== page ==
Why Is It Always Sean Payton?
On Sunday Night, playing against the Denver Broncos, the Minnesota Vikings didn’t make it more than two minutes into the game before a potential injury popped up. Josh Dobbs took a hard hit on a fumble and walked to the blue medical tent. Not surprisingly, the coach on the opposite sideline was Sean Payton.
Why Is It Always Sean Payton?
Minnesota fans have a well-deserved distaste for Sean Payton. His New Orleans Saints sought to end Brett Favre’s playing time during the 2012 NFC Championship game, and it wasn’t until well after that contest was over that the Bountygate information came to light. Payton’s Saints teams were often at the forefront of controversy, and he was suspended an entire season because of the transgressions.
Coming into Denver, Payton immediately made waves by throwing the former head coach under the bus. Calling Nathaniel Hackett out for the poor performance by the Broncos a season ago, only to then start the year with such poor results, was quite the set of circumstances for Payton. He has since righted the ship with his highly-paid quarterback, but his leadership style precedes himself.
During Sunday night’s game against the Vikings, Denver found an opportunity to lay a hit on quarterback Josh Dobbs. With the passer scrambling for a first down, the ball dislodged as Dobbs was taken to the ground. Rather than make a sensible tackle, repeat offender Kareem Jackson launched himself as a spear straight into the head and neck area of Dobbs. It was a dirty and malicious hit that somehow went uncalled as a penalty.
While the NFL didn’t hold its officials accountable, they retroactively punished Jackson by handing out a four-game suspension. Such a dirty hit, and by a repeat offender, eliciting a lengthy suspension should have been correctly called on the field. The ball carrier is the most logical point of focus on any given play, and the lack of a flag changed the game by way of a three-point swing. Denver wound up winning by just one.
Aside from the contest’s outcome and the incorrect no-call on that play, these situations follow Payton. It is fair to assess that he cannot control players between the lines, but as a coach and a leader, he can demand perfection or do something about it. As a repeat offender, Jackson remained in the game, and his coach turned the other way because there were no repercussions on the field.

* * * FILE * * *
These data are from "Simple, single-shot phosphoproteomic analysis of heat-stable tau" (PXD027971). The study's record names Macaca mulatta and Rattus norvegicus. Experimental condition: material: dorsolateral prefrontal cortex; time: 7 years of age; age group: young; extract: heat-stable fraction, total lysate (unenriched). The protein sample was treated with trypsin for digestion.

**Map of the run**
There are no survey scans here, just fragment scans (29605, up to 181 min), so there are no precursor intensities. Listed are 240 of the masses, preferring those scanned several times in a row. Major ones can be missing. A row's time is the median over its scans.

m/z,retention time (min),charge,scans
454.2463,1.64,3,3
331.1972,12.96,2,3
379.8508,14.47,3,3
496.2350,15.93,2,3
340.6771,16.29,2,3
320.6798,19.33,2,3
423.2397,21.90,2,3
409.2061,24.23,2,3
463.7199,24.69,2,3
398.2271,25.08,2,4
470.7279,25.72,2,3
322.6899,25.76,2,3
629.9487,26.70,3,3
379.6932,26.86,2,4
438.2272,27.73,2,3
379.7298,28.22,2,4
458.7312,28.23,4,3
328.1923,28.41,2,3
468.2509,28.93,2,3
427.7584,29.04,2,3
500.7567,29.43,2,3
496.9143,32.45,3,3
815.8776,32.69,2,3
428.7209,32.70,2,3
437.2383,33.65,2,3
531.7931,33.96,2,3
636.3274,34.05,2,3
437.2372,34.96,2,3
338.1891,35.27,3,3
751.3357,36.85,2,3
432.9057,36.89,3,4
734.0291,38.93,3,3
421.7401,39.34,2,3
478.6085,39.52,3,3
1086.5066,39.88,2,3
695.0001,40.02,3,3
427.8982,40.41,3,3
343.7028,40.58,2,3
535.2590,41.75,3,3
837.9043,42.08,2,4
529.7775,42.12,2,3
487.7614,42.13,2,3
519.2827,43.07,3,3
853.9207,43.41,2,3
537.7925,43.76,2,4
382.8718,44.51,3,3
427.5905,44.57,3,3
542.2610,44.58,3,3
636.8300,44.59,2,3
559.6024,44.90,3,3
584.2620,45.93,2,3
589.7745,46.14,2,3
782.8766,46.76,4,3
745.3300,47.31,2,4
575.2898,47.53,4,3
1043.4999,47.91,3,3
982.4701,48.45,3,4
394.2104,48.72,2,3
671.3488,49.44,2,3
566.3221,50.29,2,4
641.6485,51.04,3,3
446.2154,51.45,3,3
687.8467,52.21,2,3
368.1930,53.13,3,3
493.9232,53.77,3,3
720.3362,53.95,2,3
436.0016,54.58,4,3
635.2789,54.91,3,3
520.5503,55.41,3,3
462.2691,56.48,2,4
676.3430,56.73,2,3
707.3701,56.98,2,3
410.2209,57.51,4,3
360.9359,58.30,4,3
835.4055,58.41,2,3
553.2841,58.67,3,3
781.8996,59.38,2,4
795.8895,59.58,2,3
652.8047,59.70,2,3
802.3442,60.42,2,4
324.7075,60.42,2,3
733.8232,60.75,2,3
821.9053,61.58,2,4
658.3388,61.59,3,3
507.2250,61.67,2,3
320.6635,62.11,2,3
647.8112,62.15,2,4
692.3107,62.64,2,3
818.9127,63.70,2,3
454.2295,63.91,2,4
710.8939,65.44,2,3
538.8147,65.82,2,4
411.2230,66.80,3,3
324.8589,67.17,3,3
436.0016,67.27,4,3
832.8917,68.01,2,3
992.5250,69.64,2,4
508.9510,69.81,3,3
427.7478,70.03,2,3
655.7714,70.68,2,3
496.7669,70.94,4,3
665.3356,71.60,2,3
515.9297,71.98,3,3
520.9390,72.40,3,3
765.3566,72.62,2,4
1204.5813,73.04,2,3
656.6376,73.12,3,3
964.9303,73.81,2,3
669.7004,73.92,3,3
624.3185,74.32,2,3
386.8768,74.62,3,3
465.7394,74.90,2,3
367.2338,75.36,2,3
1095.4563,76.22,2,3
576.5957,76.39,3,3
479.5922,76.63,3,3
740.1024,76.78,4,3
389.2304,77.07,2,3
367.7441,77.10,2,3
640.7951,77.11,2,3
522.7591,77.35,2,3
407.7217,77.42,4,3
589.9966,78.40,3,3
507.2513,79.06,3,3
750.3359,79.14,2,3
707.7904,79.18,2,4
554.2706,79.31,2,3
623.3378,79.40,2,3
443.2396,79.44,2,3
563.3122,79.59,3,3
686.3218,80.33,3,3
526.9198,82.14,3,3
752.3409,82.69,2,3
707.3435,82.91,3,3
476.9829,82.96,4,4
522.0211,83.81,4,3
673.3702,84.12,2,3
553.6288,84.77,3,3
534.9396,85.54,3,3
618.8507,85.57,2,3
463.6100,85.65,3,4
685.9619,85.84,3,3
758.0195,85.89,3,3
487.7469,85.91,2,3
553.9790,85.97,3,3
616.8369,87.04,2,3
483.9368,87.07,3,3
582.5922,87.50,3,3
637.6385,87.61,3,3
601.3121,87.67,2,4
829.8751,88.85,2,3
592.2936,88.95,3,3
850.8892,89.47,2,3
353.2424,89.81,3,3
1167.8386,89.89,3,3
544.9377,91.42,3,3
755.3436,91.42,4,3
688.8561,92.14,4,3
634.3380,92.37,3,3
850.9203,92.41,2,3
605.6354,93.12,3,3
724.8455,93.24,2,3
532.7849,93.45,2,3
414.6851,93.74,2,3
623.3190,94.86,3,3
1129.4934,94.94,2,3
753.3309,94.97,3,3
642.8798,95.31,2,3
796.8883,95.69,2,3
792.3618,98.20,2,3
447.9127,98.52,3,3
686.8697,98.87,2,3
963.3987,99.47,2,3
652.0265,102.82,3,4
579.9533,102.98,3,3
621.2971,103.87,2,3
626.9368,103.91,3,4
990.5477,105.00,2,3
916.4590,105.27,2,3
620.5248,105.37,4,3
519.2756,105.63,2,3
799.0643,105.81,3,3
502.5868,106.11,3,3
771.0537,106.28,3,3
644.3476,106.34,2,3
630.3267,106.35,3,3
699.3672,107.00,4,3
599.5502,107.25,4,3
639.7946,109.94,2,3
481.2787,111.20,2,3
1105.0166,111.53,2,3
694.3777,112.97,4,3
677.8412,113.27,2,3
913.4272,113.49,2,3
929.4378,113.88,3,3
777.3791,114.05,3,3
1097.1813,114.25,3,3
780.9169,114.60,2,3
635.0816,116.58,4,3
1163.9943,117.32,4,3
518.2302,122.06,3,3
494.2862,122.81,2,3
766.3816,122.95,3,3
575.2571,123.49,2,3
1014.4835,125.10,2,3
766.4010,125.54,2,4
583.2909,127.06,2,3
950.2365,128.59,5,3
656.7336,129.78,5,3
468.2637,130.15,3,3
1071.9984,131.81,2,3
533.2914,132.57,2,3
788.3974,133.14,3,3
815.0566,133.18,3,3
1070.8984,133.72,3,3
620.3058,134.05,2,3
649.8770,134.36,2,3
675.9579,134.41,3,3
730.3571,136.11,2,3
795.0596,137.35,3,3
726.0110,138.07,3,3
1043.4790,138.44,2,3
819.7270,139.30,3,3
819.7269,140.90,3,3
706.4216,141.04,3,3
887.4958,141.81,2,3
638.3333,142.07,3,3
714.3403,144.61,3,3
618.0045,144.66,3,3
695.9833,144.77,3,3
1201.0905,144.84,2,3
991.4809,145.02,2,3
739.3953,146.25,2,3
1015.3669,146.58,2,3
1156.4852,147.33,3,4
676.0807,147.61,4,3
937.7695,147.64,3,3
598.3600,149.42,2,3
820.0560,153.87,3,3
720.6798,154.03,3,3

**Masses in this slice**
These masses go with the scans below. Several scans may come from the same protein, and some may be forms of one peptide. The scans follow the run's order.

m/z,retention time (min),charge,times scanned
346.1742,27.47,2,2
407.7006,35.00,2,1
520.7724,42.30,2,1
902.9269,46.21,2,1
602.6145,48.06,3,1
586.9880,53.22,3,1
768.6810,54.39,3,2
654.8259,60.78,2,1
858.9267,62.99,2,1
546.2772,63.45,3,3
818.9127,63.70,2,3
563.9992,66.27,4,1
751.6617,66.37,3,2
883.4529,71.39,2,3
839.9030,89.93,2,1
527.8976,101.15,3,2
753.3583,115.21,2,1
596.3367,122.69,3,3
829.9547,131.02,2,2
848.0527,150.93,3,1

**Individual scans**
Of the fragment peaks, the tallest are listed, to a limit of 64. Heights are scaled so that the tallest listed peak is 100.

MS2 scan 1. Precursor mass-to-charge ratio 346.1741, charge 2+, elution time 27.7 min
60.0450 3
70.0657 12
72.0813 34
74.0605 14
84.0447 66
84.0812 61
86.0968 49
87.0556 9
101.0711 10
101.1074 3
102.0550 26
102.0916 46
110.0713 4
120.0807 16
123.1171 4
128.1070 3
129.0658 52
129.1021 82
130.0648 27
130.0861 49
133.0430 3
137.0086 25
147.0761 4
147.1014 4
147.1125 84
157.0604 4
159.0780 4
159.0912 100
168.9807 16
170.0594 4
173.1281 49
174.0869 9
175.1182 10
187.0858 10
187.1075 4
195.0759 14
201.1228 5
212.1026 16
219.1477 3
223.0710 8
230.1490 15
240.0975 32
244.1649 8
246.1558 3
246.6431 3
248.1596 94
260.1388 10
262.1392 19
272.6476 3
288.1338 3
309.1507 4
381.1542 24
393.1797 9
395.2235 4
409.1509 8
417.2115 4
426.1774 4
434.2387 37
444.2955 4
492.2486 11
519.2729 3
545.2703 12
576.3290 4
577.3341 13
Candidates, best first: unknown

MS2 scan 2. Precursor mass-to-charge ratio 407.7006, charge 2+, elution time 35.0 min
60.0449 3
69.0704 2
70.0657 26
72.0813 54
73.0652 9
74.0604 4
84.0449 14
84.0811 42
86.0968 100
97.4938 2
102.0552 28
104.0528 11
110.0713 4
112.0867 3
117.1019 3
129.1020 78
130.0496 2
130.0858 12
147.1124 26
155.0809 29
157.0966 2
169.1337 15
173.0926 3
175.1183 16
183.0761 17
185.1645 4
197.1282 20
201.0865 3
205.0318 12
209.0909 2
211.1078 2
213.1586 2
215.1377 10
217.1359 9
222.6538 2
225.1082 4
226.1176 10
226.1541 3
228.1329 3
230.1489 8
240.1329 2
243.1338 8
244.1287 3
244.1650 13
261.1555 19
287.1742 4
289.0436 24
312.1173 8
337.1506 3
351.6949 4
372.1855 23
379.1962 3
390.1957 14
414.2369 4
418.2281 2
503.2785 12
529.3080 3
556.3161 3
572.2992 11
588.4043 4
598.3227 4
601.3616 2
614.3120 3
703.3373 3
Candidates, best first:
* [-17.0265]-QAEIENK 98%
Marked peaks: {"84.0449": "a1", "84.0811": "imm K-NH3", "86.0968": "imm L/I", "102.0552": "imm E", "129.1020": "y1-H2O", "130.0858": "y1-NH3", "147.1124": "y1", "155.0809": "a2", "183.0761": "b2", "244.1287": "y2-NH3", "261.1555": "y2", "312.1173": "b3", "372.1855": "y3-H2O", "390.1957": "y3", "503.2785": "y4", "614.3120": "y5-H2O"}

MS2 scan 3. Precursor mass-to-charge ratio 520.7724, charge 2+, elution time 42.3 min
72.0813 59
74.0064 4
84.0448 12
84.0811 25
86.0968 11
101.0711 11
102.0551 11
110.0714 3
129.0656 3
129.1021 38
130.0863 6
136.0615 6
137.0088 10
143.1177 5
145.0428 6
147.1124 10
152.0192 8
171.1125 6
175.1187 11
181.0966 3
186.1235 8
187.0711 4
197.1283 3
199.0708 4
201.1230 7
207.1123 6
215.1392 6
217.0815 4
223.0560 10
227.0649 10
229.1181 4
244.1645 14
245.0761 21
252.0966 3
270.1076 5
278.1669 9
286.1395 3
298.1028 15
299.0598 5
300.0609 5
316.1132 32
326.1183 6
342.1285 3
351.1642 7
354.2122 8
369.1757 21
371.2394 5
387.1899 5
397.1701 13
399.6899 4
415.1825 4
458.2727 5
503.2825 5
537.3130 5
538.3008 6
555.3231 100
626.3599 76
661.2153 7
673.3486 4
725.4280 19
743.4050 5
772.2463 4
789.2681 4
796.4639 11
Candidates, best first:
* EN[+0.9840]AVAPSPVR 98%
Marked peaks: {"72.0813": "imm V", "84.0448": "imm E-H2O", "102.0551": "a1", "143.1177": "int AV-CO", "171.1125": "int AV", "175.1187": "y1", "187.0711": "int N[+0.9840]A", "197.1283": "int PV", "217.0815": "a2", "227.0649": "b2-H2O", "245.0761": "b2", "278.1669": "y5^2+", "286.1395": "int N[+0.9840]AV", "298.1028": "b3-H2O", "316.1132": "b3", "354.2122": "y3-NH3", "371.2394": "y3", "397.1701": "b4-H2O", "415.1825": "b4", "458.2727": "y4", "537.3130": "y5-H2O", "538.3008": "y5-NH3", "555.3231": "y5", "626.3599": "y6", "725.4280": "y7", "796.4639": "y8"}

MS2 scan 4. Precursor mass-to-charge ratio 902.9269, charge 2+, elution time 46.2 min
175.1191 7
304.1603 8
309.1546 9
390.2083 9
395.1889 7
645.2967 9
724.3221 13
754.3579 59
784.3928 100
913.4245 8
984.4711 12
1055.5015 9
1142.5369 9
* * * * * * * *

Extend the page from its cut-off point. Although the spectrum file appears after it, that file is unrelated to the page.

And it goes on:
We have already seen the league take a stance against Payton for what happened under his watch in New Orleans, and while that hasn’t manifested in Denver yet, the style continues to follow him. His brash and brazen demeanor also shows acceptance of the plays made on the field. While his defenses may not be injuring his own team currently, each body taken off the field is a potential free agent or someone he could be asked to coach in the future.
It’s unfortunate that the league continues to miss such glaringly dangerous, unsportsmanlike conduct penalties, all while bailing out passers for being breathed on. To suspend or fine an athlete after the fact is one course of action, but something should be instituted during the game to ensure these situations aren’t overlooked. Personal foul hits aren’t reviewable, but when every fan watching can see the problem, having an immediate check and balance from a referee system needs to get it right.
For the bulk of his career, controversy has followed Sean Payton. At this point, it’s worth wondering if he cares at all or simply invites it. No matter what, his leadership shows on a weekly basis through the results on the field, and continuing to watch his athletes hurt others is something that should disappoint all involved.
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Ted Schwerzler is a blogger from the Twin Cities that is focused on all things Minnesota Twins and Minnesota Vikings. He’s active on Twitter and writes weekly for Twins Daily. As a former college athlete and avid sports fan, covering our pro teams with a passion has always seemed like such a natural outlet.